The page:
Longform

Dog Day Afternoon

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Delfino says he asked one of the SWAT officers what happened to Dre and was told that the dog had been "neutralized" with the fire extinguisher. He asked the officer if the dog had attacked anybody, and the cop said no.

As smoke filled the house and Kush's efforts to save the dog failed, he finally fled from the burning home and was immediately thrown to the ground and his hands and feet were cuffed by four SWAT officers.

Meanwhile, Trisha Golden continued frantically to call for Dre to flee the house.

"We were like screaming for Dre, and [a deputy] turned around and said, `Why don't you shut the fuck up?!'" Trisha Golden says.

I couldn't reach Eric Kush or Gabrial Golden for comment. But Kush, a biking and skateboarding enthusiast, told KTVK-TV Channel 3 that sheriff's deputies thought it was hilarious that his dog had burned to death in the fire.

"As they're hog-tying me, they have the nerve and the audacity to laugh at me and say, `Did you hear that dog screaming upstairs?'" Kush told Channel 3. "I don't know how they have the audacity and the heart to say something like that."

Eric Kush is not an intimidating fellow. He's about five-feet-six-inches tall and weighs about 125 pounds. There was no indication he had taken anybody hostage or was endangering the neighborhood.

In fact, neighbors say he is a friendly and easygoing guy. His only legal blemish was the outstanding misdemeanor warrant.

If MCSO truly believed they were facing a madman armed to the teeth with armor-piercing bullets that would cut through the flimsy chicken-wire and stucco walls of homes in the neighborhood, they didn't have the sense to alert neighbors to get the hell out of Dodge.

Instead, they left the entire area at risk of getting mowed down by a spray of bullets fired from automatic assault rifles that easily could travel a mile. But who cares about innocent neighbors when Arpaio's morons take to the street to make a pinch?

Who cares that there was a far easier and safer way to nab Kush for questioning?

The most prudent, cautious and least costly way to pick up Kush would have involved only a handful of officers. That wouldn't have been anywhere near as much fun as whipping out the big assault rifles and putting on all that manly body armor.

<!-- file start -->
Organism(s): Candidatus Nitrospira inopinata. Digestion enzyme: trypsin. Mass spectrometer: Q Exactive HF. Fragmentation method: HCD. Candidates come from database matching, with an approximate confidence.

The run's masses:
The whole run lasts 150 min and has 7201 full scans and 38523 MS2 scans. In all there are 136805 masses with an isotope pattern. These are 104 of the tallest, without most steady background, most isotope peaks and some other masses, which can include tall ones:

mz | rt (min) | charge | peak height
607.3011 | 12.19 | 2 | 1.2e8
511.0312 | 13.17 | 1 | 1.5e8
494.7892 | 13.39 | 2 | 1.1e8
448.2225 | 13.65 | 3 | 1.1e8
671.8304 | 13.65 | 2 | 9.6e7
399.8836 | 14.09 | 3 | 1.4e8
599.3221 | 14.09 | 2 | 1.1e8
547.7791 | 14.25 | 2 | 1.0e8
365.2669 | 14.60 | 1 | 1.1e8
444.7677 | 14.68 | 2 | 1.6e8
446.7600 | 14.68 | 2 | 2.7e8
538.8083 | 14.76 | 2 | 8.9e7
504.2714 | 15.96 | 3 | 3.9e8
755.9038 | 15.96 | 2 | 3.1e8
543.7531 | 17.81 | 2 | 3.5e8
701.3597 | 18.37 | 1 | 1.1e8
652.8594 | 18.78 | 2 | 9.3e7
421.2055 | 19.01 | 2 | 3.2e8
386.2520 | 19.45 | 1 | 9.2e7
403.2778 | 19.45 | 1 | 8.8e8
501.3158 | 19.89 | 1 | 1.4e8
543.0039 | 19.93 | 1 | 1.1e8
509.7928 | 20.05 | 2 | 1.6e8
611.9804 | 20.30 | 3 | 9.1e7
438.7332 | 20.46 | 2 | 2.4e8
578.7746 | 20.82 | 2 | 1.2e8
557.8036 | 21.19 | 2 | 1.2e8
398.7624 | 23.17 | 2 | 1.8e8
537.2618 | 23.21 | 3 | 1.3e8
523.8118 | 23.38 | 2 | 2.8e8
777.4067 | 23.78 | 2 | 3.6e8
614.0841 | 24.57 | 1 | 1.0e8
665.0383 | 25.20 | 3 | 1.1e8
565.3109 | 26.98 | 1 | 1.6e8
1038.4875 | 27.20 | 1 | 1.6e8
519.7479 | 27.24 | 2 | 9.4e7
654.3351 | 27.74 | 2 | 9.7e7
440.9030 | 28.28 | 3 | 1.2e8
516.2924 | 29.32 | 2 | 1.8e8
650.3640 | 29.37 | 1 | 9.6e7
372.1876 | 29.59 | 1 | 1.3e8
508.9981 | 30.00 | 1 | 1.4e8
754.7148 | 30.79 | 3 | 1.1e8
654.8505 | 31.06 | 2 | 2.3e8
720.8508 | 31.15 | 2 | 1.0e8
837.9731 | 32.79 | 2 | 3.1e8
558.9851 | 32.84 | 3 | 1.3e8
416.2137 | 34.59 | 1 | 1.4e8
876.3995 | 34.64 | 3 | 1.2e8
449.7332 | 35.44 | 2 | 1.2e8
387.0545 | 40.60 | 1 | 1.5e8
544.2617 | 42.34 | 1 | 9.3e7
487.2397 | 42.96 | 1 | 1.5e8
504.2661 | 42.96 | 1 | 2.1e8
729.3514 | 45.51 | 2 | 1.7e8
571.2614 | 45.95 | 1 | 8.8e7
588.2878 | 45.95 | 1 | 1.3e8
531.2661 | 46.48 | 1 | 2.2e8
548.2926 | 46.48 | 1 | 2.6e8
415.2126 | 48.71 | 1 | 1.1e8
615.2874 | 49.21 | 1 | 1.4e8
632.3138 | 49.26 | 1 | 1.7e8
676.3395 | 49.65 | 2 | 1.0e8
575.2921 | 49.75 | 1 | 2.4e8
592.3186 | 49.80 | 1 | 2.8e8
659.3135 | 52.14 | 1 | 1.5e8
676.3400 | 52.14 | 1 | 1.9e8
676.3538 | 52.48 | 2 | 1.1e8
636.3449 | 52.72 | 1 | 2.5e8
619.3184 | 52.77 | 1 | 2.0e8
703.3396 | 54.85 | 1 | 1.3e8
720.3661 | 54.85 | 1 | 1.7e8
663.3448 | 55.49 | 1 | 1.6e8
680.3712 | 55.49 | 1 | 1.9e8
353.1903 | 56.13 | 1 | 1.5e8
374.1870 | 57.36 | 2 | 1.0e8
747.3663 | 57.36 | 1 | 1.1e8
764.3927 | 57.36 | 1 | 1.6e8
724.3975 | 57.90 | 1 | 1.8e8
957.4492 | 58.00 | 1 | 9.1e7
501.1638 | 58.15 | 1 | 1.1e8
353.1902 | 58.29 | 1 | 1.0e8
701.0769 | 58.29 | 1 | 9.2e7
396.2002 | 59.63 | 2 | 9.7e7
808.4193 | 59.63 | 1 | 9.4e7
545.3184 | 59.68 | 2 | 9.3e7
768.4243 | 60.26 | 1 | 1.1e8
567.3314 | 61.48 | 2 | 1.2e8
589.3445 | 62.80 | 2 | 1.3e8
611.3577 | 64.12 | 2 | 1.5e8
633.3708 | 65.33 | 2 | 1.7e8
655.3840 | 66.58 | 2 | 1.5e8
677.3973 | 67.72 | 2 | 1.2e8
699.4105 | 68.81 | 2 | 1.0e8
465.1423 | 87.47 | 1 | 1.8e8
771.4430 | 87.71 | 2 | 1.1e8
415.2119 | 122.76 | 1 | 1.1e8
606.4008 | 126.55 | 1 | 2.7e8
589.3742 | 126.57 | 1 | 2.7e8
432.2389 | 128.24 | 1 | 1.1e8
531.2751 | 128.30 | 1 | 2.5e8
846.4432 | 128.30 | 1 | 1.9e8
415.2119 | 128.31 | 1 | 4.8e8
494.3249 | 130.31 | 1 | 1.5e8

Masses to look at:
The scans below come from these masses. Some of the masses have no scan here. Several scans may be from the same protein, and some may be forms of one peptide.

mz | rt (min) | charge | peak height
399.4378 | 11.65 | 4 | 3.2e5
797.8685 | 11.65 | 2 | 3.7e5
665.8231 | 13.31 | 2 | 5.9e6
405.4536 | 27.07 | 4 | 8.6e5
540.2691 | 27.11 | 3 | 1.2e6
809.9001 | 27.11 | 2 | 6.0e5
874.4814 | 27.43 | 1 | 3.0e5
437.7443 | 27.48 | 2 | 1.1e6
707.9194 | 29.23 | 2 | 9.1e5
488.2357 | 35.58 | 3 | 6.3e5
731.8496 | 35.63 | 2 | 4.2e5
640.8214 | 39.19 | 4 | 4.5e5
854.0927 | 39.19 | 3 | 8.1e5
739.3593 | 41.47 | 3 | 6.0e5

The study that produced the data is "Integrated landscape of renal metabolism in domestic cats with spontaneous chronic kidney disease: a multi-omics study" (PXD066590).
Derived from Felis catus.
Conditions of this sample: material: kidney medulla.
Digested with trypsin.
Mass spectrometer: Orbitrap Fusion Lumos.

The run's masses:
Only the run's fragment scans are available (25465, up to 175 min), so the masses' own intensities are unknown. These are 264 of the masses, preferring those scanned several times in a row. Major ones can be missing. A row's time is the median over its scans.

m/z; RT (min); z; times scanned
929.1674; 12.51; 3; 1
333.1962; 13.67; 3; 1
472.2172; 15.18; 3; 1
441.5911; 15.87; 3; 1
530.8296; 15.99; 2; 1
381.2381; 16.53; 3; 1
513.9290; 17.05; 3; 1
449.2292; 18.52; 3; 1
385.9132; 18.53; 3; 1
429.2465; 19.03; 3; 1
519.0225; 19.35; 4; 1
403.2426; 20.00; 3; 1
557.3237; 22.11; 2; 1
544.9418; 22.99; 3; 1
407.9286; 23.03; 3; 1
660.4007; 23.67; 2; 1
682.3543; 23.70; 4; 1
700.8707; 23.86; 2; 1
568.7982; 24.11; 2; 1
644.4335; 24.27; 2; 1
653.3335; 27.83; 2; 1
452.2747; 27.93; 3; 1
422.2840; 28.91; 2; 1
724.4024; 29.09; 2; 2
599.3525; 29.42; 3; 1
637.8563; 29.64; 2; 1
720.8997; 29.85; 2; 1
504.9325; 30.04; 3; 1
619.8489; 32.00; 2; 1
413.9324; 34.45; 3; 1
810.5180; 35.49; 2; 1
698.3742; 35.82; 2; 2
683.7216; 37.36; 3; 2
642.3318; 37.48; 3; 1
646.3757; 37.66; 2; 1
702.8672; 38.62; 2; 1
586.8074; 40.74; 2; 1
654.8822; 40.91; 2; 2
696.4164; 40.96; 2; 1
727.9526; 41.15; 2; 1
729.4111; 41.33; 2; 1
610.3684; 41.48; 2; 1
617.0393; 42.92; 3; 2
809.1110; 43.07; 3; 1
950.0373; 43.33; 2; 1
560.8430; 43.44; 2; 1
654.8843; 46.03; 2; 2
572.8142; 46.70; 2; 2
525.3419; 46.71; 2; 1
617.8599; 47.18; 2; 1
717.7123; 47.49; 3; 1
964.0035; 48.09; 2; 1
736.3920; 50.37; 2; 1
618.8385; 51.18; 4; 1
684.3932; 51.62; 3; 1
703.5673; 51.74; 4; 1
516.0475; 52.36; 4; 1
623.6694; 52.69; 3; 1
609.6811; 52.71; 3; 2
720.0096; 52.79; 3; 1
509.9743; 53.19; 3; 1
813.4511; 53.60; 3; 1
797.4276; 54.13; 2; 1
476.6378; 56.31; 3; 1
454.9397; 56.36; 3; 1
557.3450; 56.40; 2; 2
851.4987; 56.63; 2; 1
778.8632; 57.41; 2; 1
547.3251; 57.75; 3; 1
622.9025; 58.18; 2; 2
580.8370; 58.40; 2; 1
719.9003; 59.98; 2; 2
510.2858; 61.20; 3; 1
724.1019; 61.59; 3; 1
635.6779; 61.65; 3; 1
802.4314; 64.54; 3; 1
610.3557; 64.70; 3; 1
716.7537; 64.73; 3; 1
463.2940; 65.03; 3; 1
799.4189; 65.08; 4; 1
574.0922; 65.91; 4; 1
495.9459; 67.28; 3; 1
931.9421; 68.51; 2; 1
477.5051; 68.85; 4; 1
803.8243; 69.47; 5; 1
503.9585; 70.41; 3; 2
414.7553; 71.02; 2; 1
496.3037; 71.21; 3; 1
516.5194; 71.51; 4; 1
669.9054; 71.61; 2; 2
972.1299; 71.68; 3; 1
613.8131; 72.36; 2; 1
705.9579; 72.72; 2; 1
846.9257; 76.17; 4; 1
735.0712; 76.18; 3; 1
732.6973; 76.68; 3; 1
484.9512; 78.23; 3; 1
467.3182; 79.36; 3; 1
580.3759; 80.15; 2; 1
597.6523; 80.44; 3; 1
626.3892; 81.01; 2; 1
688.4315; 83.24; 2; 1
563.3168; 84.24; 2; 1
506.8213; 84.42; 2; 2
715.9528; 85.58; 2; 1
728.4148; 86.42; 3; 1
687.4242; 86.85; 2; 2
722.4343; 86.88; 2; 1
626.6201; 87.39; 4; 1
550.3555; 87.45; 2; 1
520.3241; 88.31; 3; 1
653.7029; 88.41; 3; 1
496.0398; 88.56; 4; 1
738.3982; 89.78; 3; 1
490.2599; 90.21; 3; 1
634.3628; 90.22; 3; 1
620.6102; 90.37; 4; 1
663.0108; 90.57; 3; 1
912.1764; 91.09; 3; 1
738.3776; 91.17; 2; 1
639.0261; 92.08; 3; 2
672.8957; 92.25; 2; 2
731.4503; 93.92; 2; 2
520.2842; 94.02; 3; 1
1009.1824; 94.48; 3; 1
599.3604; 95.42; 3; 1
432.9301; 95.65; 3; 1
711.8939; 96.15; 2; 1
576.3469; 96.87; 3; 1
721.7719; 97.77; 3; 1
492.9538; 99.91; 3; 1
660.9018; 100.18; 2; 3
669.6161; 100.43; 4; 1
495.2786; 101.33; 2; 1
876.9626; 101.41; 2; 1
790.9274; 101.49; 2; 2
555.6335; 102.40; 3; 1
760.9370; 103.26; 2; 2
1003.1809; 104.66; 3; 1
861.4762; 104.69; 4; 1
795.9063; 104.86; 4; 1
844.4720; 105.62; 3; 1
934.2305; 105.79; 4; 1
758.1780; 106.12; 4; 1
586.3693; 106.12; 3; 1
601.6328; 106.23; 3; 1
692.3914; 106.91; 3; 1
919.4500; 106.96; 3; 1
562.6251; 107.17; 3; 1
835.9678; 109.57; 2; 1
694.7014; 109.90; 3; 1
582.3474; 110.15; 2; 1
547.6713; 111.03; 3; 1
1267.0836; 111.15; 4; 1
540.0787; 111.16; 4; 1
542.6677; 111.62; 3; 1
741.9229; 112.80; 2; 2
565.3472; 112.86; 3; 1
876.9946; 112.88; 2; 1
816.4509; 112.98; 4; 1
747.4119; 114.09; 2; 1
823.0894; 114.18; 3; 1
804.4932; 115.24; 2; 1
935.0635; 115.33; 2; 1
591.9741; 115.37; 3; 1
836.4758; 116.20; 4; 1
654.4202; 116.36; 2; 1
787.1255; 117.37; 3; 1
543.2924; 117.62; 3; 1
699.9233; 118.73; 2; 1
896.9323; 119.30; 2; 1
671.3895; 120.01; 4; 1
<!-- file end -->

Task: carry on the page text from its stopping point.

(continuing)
And MCSO wouldn't get to deploy Arpaio's beloved armored personnel carrier if they opted for the low-key approach to community policing. Lucky the damn tank didn't run over some kids playing in the street!



Arpaio unleashed his SWAT team on Ahwatukee without bothering to give Phoenix police, which has primary jurisdiction in the community, a heads-up about his latest Joe Show.

The sheriff's failure to alert Phoenix police about the planned SWAT assault will be the focus of a high-level meeting between the two police agencies. Phoenix City Councilman Greg Stanton says Phoenix police should have been notified before MCSO launched such a dangerous and ultimately unnecessary SWAT maneuver.

Most police agencies would consider the afternoon's outing disastrous. But for Arpaio's idiots, it was a good day -- at least they made an arrest. No matter that they arrested Kush on a misdemeanor warrant and found none of the automatic weapons that were supposed to be stashed in the house.

As fire spread throughout the house and engulfed the dog, the SWAT team soon had another crisis erupt.

The armored personnel carrier was pulled back from the house as the fire raged. But a deputy apparently failed to set the brakes on the heavy vehicle and it began rolling down a hill and smashed into a parked car.

The combat vehicle caused at least $4,000 damage to Julie Madrigal's car. The 44-year-old mother and her 9-year-old daughter had already been terrified by the tear gas assault as they fled from their car and ran into their house. At least Madrigal and her daughter weren't in the path of the carrier as it careened down the hill.

"I heard three shots as we were running in," Madrigal says. "I thought, `Oh my God. They are shooting at us.' I didn't know what was going on."

Madrigal says she watched the house burst into flames and moments later was shocked to see the "tank" roll down the road toward her car.

"All of a sudden, I saw my car jump back three feet and the tank land on top of it," she says.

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John Dougherty
Contact: John Dougherty